Loco is based at the BFI where we had various comedy screenings, LoCollege (two days of industry panels for comedy writers and filmmakers), a mood lounge as well as a number of networking events in the Benugo Bar. Death Fest at the Royal Festival Hall had the most extraordinary ‘crazy coffin’ exhibition, tips on designing your own funeral, organ donation, a colourful and musical ‘death march’ by members of Kids Company and death rituals from around the world.
Volunteering with LoCo was a rather relaxed affair. We were a handful of film enthusiasts, some seriously into comedy, who did a mix of working the info table, assembling make-your-own-muppet packs for kids, decorating the mood lounge and generally being helpful. With Death Festival pretty much next door, it was intriguing to observe the different atmosphere at both events. I was surprised that I found Death Fest almost more cheerful than LoCo, which was at times really quiet, especially in the afternoons. What both events had in common though was to help us look at ways of overcoming the darkest part of the year by focusing on positive things. Which of the two strategies we would choose is up to each of us I guess.
Last November I had a wonderful time travelling around some of the US states and as I’d heard good things about Asheville, North Carolina, it came in handy that there was a film festival on during my visit. It was the first time the Asheville Cinema Festival (3-6 November 2011) was being held after the Asheville Film Festival ceased to exist two years earlier. It is never a small feat to revive or start a new festival from scratch. It was all the more impressive what the organisers managed to pull off.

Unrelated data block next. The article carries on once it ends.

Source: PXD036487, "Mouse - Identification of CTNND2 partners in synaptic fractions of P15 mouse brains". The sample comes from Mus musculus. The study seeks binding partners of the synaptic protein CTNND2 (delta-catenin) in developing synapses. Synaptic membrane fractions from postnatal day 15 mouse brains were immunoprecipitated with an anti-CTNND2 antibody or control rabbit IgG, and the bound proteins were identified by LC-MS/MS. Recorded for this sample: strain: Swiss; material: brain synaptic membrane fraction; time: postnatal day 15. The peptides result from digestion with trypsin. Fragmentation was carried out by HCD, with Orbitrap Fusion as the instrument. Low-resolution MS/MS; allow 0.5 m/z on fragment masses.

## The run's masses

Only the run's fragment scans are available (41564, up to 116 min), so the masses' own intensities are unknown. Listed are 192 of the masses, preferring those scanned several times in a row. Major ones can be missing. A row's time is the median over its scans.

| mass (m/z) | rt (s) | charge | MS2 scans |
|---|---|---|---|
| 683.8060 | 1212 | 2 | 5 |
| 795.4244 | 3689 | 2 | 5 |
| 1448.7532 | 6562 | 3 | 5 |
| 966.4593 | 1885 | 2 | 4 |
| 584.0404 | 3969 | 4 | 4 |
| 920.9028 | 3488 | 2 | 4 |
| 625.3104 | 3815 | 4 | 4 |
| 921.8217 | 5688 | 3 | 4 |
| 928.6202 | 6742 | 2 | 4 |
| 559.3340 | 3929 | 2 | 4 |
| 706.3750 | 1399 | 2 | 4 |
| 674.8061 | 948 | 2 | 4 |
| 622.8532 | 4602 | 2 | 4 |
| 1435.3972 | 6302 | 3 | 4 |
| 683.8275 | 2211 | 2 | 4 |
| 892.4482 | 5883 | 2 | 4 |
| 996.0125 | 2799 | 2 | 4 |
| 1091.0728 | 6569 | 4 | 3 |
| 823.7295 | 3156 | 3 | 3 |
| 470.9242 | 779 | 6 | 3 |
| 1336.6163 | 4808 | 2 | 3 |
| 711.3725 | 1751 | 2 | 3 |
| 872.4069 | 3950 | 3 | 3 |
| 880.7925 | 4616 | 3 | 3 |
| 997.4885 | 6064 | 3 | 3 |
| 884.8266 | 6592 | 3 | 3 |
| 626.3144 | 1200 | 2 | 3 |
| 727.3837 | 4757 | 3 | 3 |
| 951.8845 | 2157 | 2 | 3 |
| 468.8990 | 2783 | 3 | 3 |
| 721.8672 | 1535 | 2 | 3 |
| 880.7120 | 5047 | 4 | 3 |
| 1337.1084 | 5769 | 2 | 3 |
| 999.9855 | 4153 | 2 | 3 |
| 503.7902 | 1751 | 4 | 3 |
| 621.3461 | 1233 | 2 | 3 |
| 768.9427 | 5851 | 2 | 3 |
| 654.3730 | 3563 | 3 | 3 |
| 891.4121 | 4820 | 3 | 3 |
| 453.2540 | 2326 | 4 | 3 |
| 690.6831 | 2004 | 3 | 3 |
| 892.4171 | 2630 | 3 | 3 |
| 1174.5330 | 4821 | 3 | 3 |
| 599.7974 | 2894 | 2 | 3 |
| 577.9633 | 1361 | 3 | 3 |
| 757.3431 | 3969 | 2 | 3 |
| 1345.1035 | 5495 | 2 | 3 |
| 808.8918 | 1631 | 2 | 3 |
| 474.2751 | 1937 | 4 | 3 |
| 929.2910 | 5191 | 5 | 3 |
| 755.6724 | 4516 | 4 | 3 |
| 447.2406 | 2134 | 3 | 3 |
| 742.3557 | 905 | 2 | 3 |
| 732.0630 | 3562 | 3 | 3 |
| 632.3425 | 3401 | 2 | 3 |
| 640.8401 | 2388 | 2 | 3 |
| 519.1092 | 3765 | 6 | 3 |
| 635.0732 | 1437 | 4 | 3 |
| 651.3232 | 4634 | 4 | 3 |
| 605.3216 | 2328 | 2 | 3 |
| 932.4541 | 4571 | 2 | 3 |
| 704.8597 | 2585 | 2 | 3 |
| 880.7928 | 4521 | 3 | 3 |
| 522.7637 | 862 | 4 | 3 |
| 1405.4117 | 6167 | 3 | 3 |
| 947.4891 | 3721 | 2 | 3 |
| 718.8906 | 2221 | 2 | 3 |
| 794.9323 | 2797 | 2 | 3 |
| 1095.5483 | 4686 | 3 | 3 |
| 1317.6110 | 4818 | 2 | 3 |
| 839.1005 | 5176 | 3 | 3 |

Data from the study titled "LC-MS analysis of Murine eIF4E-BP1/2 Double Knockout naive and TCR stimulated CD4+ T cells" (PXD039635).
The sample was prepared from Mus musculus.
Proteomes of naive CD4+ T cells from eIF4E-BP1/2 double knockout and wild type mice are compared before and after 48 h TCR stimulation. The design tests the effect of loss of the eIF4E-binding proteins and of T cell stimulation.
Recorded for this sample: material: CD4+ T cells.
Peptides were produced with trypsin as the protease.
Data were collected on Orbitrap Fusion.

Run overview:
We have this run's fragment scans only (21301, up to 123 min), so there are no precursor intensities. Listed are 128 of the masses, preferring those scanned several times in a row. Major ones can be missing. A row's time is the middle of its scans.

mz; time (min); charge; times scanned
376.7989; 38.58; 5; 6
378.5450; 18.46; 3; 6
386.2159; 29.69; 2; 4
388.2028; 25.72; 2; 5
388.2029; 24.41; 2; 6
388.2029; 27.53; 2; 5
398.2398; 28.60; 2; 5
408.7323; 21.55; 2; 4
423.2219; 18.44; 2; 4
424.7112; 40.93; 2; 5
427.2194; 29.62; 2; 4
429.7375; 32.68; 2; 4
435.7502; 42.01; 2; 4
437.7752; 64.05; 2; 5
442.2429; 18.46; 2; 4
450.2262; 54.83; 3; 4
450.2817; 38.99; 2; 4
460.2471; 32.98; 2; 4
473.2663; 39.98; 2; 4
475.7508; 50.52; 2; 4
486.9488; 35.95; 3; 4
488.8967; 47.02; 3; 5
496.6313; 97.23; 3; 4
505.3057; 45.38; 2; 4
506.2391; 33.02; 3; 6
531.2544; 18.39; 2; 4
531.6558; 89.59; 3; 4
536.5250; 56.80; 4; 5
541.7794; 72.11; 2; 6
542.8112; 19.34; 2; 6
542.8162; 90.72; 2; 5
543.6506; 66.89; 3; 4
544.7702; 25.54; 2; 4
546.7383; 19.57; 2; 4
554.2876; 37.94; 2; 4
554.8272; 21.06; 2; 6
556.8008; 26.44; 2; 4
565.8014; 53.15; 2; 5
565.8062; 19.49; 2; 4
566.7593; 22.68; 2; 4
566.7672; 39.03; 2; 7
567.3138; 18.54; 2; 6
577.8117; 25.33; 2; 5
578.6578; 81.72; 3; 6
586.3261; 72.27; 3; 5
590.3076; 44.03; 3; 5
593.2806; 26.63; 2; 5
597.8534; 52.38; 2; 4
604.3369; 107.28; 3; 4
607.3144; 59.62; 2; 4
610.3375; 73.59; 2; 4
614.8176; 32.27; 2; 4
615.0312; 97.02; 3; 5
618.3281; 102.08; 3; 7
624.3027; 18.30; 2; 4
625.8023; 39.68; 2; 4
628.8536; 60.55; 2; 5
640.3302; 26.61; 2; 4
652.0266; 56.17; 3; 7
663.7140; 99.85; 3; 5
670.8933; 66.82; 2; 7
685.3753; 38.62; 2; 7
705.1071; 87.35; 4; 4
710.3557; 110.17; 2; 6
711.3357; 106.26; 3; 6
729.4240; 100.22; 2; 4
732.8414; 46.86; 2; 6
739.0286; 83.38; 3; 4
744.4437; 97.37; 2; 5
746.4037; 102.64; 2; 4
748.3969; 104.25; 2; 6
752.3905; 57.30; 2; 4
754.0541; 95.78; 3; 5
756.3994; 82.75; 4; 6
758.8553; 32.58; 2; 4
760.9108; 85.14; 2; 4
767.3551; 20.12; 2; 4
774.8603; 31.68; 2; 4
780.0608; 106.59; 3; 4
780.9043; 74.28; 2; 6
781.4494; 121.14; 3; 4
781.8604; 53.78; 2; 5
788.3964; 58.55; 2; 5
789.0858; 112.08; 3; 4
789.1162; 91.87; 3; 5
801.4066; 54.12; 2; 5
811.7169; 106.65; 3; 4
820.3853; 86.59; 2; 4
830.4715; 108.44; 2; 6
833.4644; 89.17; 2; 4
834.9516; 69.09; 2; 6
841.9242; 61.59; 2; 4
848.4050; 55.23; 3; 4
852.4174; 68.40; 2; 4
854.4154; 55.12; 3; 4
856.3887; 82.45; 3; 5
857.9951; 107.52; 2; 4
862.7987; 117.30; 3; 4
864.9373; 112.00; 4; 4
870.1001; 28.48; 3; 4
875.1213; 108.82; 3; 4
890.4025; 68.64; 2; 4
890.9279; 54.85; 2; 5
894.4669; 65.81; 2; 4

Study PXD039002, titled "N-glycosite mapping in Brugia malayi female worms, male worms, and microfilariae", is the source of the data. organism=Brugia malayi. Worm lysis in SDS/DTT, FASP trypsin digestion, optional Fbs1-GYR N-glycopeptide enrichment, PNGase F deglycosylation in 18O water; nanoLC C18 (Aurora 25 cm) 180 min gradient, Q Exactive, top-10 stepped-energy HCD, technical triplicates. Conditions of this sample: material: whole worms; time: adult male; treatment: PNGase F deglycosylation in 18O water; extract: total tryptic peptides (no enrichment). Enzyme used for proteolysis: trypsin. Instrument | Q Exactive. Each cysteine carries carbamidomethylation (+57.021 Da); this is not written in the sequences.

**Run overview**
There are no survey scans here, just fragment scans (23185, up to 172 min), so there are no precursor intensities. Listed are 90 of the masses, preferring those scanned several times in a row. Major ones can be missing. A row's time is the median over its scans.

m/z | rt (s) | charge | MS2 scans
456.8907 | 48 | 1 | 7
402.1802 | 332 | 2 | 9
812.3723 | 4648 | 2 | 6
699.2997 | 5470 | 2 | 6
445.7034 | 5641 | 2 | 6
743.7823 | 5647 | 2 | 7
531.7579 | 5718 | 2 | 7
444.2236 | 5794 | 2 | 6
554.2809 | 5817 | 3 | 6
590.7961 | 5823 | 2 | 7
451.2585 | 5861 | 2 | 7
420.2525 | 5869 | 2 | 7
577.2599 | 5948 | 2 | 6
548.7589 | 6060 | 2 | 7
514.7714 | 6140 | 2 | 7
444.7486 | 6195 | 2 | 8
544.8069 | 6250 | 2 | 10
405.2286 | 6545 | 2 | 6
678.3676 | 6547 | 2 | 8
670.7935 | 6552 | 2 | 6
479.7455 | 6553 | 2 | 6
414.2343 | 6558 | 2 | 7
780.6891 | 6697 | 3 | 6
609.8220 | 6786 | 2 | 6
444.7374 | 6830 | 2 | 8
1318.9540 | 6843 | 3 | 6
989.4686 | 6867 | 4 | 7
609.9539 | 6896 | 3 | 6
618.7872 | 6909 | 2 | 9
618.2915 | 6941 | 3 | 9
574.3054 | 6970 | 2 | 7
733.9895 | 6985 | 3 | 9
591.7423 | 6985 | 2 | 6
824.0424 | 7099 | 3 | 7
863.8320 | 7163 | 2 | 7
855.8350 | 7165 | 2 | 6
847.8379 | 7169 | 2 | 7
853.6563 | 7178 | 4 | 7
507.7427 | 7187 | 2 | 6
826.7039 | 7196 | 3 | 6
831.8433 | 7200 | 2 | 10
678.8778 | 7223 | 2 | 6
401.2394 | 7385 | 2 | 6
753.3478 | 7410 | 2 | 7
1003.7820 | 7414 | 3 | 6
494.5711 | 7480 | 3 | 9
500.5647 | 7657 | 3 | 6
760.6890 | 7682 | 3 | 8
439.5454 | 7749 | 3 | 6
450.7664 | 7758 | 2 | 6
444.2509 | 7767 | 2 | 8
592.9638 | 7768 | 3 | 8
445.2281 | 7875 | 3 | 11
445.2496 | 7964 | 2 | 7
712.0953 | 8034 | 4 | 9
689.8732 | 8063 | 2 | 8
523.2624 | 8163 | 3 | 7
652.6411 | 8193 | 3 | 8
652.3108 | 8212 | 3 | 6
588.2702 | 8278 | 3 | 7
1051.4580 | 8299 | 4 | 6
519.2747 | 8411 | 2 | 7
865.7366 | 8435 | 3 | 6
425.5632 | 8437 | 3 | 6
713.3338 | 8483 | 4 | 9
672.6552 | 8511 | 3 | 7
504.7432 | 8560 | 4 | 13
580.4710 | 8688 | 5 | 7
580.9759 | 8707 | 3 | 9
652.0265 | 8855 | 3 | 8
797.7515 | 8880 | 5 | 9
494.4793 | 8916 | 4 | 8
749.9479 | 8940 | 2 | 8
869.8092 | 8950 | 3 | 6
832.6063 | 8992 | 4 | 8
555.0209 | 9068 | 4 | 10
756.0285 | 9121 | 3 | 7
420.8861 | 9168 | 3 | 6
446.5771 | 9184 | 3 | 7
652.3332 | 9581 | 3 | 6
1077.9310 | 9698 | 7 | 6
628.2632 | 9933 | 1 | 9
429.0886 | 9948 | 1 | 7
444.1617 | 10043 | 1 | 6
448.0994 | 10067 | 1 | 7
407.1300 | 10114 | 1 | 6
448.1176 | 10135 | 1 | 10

My weekend in Asheville couldn’t have been more fun and interesting. I stayed with a lovely local couchsurfer and spent my days taking tickets at screenings, counting audience award ballots, handing out flyers and attending various events. One of my festival favourites was the inspiring filmmaking workshops that were on offer. From screenwriting to editing we learned a whole lot from industry experts, such as Blair Daily and Joseph C. Stinson. Another one was the inaugural awards ceremony where everyone got together for a few drinks to celebrate the best of the fest.
If you’re looking at spending a weekend in Asheville and love films I can highly recommend volunteering with the ACF, you’ll be guranteed a warm welcome, fantastic movies and a great atmosphere. Hope to be back myself sometime soon!
It’s been my second year as a volunteer with VIFF (29 September – 14 October 2011) in a row and this time I managed to watch 45 films in two and a half weeks. Yep, sounds like a lot, but mind you, I met one volunteer who had actually seen 85 films including all the media screenings before the festival.